These days, it may be difficult to count the number of figurative pains in the butt we encounter in everyday life: bills, work, responsibilities and trying to balance it all and be happy at the same time. Somehow, we manage to do it whether it’s graceful or more like full-on chaos.
But let us forget all about that and discuss a literal pain in the butt that plagues many involved in distance running and pretty much any other sport involving running and/or acceleration and deceleration (Goom et al., 2016). Enter the proximal hamstring tendinopathy (PHT) or basically an injury to where your hamstring muscle group attaches to your ‘sit bones’ (ischial tuberosity for the anatomy geeks out there).
In a great clinical review of the literature regarding PHT, Goom et al took a look at this common and often persistent injury. Their goal was to flesh out clinically relevant applications of assessment, management, and exercise prescription. They state that although further research is needed to fully understand the nature of PHT, it is “insertional tendinopathy, and compression of the tendon at its attachment during hip flexion/adduction”. In other words, it is irritation and/or tearing where the hamstring tendons commonly attach to the ischial tuberosity that is usually made worse bending your hip and bringing your thigh closer to the midline.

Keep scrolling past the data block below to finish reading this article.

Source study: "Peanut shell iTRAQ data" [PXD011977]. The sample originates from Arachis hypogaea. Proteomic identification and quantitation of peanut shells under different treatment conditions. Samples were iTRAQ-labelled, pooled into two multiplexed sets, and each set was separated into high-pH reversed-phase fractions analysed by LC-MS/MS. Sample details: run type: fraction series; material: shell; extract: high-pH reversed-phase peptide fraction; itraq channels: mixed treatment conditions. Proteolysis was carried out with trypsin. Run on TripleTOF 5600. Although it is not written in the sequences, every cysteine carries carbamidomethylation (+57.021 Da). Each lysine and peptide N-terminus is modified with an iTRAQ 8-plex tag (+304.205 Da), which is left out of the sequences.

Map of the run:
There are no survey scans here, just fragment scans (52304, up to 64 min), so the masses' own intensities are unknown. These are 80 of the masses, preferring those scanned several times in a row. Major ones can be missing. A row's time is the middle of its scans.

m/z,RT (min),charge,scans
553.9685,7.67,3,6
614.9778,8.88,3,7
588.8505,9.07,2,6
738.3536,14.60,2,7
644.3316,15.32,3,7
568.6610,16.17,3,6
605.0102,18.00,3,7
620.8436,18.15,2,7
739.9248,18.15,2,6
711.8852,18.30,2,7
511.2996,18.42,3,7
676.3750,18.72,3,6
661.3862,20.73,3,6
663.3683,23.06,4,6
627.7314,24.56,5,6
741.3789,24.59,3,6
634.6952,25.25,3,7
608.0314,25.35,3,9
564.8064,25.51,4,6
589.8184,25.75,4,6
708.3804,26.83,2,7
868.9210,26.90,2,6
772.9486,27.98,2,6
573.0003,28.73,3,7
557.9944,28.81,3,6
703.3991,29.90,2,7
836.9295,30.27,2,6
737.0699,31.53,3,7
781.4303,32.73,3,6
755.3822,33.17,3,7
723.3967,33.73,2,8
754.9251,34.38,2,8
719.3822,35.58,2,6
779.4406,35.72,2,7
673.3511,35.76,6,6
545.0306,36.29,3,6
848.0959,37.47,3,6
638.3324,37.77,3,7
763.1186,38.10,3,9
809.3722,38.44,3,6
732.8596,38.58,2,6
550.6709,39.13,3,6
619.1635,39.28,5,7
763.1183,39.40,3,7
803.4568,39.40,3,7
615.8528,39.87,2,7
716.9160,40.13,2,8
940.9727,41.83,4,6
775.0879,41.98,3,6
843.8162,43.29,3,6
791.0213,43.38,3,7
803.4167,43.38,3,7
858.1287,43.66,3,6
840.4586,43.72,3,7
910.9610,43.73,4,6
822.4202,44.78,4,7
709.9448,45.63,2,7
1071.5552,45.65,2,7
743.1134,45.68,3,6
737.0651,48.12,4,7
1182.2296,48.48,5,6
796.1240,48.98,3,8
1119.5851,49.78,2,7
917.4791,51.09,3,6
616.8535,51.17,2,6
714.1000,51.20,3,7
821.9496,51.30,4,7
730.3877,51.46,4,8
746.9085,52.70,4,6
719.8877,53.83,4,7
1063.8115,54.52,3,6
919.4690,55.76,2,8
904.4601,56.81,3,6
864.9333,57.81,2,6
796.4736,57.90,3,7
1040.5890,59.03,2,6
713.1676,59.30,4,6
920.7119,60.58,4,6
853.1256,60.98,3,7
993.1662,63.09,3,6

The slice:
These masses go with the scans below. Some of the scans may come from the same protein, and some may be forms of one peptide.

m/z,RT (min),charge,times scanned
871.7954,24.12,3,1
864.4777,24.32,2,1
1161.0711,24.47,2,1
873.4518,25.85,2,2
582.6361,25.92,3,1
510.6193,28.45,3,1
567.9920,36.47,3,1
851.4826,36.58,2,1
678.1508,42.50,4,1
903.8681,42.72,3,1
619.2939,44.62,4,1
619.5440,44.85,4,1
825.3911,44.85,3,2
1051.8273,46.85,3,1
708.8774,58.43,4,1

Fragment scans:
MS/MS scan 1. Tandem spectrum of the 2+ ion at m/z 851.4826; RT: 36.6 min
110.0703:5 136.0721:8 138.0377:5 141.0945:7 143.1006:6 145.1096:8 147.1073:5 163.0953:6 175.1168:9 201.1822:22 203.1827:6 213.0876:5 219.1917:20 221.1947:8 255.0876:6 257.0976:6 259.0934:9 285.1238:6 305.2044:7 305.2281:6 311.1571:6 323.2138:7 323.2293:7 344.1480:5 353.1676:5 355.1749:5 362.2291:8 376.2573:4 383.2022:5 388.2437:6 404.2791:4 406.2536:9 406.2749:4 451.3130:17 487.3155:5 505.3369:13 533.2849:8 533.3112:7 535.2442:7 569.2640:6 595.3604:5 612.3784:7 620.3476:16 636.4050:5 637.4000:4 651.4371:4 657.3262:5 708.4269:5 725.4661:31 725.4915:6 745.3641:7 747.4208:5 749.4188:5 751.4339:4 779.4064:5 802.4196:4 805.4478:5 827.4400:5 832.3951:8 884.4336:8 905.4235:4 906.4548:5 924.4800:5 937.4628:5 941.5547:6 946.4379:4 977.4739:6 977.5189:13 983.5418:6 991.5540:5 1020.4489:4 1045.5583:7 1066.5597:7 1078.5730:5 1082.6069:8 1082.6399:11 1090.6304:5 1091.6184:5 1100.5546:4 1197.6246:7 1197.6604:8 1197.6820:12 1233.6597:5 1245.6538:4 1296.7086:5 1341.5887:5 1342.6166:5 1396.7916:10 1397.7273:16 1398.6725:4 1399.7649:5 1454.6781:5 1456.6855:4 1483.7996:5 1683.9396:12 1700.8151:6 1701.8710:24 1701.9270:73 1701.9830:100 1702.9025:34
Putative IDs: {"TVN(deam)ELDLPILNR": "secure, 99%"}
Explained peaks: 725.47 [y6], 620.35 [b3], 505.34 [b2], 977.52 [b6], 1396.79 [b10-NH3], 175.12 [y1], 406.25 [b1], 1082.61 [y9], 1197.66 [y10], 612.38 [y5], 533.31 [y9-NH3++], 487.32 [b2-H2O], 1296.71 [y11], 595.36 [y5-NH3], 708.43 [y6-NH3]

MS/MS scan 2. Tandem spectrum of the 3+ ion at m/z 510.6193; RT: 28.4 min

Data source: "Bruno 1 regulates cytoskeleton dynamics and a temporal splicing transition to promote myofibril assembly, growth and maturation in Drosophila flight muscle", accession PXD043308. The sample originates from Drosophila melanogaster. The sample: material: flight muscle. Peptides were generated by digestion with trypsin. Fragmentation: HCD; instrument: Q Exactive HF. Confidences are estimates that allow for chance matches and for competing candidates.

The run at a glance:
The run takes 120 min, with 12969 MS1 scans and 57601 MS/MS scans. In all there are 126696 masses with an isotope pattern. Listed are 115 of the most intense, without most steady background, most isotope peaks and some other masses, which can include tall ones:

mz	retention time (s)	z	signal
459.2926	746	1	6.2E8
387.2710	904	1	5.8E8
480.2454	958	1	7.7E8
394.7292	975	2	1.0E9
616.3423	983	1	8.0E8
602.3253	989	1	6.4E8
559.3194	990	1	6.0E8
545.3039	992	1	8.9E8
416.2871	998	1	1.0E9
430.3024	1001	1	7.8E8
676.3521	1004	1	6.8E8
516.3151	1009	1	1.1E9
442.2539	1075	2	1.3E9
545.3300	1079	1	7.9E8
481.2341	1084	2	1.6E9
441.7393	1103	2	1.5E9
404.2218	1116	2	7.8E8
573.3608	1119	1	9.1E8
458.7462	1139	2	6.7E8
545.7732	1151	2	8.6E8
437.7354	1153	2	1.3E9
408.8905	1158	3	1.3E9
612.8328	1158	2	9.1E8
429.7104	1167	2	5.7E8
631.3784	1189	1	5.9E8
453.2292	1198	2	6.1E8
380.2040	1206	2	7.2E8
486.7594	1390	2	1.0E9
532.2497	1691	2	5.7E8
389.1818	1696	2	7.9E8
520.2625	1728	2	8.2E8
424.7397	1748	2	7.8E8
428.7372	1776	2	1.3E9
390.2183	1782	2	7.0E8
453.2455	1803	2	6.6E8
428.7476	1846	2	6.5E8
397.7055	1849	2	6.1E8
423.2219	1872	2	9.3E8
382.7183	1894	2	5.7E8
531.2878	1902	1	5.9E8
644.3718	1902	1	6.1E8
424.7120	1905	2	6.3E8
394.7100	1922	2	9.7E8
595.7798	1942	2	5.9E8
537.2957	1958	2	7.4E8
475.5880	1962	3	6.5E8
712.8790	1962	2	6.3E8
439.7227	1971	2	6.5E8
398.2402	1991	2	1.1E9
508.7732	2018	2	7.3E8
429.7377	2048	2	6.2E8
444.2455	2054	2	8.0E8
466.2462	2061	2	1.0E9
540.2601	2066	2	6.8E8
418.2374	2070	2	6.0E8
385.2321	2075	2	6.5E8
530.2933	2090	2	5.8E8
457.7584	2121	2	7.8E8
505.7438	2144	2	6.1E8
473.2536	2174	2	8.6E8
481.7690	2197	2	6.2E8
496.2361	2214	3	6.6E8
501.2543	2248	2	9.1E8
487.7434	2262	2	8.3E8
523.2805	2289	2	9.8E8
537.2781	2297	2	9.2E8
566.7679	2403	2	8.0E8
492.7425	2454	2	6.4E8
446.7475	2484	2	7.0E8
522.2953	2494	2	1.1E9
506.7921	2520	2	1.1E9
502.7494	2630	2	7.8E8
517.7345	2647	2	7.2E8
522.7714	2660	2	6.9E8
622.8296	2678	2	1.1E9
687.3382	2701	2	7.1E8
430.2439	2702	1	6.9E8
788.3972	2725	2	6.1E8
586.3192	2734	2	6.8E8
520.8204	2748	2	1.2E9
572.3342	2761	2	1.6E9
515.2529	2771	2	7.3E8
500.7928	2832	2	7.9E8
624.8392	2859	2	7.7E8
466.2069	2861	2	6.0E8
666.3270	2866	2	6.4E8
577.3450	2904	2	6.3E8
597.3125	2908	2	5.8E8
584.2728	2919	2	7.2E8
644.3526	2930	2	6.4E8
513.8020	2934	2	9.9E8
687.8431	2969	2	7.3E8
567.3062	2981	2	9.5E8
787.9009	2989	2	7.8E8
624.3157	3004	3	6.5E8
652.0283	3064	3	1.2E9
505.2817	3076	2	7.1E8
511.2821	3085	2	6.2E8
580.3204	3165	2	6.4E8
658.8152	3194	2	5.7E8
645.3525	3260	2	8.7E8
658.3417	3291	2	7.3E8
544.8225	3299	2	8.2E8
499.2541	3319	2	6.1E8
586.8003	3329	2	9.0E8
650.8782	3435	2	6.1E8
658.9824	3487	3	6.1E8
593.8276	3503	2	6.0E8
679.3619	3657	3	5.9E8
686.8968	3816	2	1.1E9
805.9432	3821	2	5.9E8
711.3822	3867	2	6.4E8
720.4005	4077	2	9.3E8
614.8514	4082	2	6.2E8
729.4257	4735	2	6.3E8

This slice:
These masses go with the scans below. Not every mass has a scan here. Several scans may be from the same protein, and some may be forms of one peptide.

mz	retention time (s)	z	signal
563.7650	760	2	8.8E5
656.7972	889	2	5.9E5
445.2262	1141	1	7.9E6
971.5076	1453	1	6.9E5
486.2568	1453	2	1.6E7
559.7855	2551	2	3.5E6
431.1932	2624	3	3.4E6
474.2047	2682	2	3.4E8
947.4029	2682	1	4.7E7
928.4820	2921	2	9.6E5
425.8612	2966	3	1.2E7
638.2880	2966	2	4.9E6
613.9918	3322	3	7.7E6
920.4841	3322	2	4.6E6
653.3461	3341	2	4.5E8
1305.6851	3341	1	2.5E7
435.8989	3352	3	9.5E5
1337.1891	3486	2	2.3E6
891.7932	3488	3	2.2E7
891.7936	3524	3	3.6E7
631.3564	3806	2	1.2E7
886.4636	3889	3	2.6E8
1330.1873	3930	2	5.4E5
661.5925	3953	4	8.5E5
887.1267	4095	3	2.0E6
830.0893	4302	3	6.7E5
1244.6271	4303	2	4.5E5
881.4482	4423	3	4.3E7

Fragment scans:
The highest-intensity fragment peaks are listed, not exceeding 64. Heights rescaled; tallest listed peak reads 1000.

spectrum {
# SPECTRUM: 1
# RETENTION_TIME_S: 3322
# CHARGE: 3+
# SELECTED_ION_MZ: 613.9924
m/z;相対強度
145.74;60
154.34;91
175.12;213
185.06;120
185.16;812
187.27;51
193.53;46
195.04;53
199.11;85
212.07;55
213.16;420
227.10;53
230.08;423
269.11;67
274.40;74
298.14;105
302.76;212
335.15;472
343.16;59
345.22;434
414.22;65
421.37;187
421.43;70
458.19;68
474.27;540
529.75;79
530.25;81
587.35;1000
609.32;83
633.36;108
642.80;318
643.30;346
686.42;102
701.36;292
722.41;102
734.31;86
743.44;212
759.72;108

A quick list of potential causes of PHT identified by the authors includes increasing training volume/intensity too quickly, the sudden introduction of sprinting, lunging, hurdles, or hills. All of these activities require the hamstrings to contract or lengthen while in hip flexion and may result in provocative tensile and compressive load at the tendon insertion. They also suggest this may happen with excessive use of static stretches (far too many of my patients talk about how much they stretch their hamstrings but almost no one talks about strengthening them) in yoga and Pilate postures involving sustained end-range hip flexion (Goom et al, 2016). Even the compressive load from prolonged sitting can be irritating to some sufferers of severe PHT.
The authors cite other risk factors of PHT are age, body mass index, metabolic issues, hormonal changes, and some medication side effects. It is of note that perimenopausal women may be at higher risk as the loss of estrogen can negatively affect tendon resilience.
Stay tuned for our next blog where we offer some ideas on a treatment plan to cure that pain in the butt.